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Some kind of system of equations with double integrals

  1. Apr 17, 2007 #1
    Hey there, this is my first post, hopefully I don't screw anything up.

    1. The problem statement, all variables and given/known data

    Suppose that ∫ ∫D f(x, y) dA = 4 where D is the disk x2 +y2 ≤ 16. Now suppose E is the disk x2 + y2 ≤ 144 and g(x,y) = 3 f( [x/3], [y/3] ). What is the value of ∫ ∫E g(x, y) dA?


    2. Relevant equations



    3. The attempt at a solution

    Well, I figured switching the surface of integration into polar coordinates might be a good idea, but that didn't really lead anywhere. I figured that ∫ (0,4) f(x/3,y/3) would probably be 4/2pi since the limits of integration of the outside integral are usually 0 to 2pi and often have no variables in the function. I also noticed that the fuction in the second double integral was just multiplied by three but didn't know if I could just say that 3*f(x/3,y/3) was equal to f(x,y)... I'm thinking no. That's as far as my thinking went, I couldn't fathom where to go.
    Thanks for any help.
     
  2. jcsd
  3. Apr 17, 2007 #2

    Dick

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    Just take the g integral and do the change of variables u=x/3, v=y/3. What does the domain look like in u,v variables?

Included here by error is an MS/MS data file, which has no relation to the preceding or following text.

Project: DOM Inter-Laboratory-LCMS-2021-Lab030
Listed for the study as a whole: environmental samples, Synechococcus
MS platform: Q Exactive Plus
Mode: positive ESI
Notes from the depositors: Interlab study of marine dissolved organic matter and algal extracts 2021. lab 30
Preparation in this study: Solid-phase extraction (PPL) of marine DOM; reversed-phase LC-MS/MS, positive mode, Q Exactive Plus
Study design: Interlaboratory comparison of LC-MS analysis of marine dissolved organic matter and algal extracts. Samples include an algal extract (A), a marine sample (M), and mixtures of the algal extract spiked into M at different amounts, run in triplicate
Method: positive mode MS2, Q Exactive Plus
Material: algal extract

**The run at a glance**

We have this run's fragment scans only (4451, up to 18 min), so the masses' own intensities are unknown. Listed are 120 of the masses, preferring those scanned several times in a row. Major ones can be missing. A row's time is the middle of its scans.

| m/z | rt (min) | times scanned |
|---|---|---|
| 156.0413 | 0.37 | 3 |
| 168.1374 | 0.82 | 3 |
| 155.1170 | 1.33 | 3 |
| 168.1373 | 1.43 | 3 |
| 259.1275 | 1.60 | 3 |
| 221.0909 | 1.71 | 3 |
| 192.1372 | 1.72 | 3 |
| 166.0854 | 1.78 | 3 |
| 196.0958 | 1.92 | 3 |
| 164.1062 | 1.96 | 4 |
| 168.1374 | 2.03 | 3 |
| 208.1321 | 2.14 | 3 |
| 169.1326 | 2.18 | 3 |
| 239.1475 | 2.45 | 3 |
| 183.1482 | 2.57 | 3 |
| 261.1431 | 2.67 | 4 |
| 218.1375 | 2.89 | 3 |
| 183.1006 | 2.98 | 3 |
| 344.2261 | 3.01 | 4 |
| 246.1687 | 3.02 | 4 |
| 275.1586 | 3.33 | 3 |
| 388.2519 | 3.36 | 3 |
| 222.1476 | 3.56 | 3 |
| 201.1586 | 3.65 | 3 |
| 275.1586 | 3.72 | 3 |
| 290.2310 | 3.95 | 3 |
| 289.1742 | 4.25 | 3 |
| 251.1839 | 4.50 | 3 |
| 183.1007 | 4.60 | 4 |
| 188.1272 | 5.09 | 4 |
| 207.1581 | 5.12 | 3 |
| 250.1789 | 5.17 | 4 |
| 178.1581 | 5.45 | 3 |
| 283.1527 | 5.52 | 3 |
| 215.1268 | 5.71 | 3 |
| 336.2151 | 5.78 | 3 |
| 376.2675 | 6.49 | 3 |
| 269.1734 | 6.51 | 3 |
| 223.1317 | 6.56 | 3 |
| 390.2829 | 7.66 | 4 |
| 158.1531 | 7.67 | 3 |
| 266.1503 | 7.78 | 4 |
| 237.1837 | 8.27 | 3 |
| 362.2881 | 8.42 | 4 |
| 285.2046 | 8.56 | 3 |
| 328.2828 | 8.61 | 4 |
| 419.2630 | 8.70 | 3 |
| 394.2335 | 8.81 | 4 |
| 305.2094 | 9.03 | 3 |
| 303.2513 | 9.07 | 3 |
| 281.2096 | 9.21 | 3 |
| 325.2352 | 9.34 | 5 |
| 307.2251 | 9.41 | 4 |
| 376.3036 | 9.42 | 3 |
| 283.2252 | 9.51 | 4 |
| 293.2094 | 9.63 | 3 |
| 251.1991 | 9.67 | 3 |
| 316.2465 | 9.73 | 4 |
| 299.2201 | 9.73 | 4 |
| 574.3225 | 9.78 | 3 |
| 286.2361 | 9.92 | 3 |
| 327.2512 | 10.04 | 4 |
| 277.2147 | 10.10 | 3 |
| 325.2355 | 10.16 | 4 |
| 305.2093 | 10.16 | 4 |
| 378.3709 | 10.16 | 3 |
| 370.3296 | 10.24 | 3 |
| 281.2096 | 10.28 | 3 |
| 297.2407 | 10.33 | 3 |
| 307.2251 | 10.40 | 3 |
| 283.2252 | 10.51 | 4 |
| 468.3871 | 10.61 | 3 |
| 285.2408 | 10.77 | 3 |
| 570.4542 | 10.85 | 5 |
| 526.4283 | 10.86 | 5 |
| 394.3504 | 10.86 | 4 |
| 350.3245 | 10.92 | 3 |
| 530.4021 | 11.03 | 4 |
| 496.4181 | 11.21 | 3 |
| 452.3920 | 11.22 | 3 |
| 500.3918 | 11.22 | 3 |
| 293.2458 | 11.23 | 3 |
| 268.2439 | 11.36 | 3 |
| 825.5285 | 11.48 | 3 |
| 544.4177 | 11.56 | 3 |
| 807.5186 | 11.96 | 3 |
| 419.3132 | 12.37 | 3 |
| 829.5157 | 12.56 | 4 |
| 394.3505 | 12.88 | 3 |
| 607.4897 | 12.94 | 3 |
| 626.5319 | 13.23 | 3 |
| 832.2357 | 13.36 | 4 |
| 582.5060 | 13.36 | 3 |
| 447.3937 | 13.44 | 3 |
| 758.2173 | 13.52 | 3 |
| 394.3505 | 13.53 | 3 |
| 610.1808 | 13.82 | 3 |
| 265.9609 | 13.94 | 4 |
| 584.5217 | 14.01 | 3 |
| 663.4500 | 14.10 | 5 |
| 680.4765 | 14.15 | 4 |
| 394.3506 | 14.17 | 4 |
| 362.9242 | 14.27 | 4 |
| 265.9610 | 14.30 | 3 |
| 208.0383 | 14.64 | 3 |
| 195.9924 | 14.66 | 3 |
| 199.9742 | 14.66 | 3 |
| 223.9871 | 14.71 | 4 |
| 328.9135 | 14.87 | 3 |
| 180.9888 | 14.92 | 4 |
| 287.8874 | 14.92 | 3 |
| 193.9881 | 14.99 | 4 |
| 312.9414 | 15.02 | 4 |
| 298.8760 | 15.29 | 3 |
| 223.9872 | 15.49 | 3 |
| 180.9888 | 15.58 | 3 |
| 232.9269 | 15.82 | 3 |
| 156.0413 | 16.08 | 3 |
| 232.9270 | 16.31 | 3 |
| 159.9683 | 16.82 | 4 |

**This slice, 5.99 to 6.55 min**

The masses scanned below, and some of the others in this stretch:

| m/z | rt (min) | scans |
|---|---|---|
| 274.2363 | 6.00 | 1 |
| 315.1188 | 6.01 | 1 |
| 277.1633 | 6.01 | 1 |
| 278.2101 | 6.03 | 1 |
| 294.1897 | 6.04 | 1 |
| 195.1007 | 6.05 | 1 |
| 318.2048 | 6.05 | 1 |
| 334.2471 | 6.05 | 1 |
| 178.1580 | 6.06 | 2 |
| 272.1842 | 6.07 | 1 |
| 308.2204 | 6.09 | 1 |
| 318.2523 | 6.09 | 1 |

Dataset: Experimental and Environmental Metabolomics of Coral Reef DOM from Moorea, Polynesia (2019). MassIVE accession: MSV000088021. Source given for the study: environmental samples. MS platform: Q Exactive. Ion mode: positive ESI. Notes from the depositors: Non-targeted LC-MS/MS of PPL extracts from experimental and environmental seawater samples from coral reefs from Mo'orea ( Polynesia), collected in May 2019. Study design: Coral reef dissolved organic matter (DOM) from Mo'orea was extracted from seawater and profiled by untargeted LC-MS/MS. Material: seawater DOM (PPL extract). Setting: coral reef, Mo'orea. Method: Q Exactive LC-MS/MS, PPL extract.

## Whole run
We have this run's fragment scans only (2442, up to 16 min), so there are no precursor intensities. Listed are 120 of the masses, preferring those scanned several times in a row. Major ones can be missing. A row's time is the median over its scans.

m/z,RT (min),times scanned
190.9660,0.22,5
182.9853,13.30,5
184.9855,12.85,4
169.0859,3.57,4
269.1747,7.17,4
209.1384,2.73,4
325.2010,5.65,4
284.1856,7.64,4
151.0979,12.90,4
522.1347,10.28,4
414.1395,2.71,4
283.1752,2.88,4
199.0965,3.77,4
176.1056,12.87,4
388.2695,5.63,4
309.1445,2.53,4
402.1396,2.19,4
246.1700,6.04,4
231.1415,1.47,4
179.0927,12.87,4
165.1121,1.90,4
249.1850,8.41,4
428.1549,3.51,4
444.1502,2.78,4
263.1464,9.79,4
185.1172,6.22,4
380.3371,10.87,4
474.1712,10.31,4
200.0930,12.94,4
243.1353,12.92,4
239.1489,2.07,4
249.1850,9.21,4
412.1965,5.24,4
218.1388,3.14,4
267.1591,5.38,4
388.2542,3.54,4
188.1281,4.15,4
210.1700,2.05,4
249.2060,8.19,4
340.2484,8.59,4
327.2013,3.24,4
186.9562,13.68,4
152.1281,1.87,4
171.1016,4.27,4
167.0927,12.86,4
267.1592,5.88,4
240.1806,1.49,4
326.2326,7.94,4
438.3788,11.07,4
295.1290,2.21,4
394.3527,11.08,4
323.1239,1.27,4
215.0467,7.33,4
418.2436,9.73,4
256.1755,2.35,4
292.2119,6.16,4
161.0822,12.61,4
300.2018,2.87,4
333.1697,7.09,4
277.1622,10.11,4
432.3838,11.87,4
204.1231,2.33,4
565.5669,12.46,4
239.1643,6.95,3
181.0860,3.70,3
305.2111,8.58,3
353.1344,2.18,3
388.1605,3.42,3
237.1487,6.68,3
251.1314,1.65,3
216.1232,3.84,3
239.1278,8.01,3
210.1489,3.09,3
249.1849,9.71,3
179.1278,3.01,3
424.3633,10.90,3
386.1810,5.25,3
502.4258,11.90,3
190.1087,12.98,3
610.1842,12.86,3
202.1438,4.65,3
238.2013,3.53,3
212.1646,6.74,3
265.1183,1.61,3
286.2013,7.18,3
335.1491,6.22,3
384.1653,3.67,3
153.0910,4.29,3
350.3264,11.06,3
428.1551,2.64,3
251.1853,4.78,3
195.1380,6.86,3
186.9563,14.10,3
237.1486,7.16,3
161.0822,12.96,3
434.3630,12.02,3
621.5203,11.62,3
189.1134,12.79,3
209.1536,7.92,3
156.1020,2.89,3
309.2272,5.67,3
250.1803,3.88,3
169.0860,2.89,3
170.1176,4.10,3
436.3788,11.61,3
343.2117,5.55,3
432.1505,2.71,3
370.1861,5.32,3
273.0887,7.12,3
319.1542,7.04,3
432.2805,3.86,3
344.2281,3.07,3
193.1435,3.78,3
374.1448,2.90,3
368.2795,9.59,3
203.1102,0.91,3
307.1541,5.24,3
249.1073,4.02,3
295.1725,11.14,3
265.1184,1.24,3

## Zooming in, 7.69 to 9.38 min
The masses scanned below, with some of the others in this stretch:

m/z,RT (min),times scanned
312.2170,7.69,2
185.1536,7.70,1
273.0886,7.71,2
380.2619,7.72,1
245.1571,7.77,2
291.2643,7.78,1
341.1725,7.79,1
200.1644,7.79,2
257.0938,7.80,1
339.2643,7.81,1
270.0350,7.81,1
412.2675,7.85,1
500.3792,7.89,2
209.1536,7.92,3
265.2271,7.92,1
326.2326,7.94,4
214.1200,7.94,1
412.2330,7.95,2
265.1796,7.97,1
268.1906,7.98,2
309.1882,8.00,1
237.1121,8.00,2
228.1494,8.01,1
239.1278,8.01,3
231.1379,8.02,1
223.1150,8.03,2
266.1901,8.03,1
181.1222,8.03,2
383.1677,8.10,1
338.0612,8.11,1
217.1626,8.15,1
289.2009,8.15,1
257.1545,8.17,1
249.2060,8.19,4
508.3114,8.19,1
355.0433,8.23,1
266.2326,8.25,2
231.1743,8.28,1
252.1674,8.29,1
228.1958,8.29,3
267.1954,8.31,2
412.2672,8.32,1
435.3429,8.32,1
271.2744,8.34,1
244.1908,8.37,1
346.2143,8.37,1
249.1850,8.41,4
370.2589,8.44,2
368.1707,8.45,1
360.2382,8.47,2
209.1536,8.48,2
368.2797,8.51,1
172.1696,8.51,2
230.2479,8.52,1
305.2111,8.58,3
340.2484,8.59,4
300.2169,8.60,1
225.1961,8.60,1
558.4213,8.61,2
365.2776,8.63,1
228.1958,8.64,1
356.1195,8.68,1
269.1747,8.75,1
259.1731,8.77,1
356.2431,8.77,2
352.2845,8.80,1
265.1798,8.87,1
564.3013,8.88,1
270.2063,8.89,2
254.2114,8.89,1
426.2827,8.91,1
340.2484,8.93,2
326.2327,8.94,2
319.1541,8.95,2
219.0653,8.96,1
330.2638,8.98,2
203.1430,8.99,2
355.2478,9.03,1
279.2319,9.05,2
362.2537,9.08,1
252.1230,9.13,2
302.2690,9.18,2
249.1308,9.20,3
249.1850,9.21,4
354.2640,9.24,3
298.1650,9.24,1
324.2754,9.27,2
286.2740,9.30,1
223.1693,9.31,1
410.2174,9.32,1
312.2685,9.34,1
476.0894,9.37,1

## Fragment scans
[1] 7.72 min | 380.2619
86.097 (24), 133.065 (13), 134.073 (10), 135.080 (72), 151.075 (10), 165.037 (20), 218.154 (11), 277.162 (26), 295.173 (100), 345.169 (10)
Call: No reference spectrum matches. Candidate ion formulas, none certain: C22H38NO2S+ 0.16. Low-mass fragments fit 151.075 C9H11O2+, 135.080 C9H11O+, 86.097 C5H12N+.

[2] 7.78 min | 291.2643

4. Apr 17, 2007 #3
    I'm afraid I don't follow what you mean by take the g integral and do the change of variables. Do I somehow take the g integral first? I think my biggest stumbling block is the lack of concrete numbers...

    and for the limits in x and y, would they be
    0<y<(+-sqrt(144-x^2))
    -6<x<6

    so u and v might be......
    -2<u<2
    0<v<+-sqrt(144-9u^2)

    right?
     
  5. Apr 17, 2007 #4

    Dick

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    Nooo. -12<x<12 so -4<u<4. But more concretely the u,v domain is your original disk D. Convert the g integral into something that looks like the f integral using the change of variables.
     
  6. Apr 18, 2007 #5

    HallsofIvy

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    Don't worry about the limits of integration! If u= x/3 and v= y/3, then x= 3u and y= 3v. The circle x2+ y2= 144, in the "xy-plane" becomes (3u)2+ 3v2= 9u2+ 9v2= 144 or, dividing by 9, u2+ v2= 16, in the "uv-plane". Now do you see the point?
     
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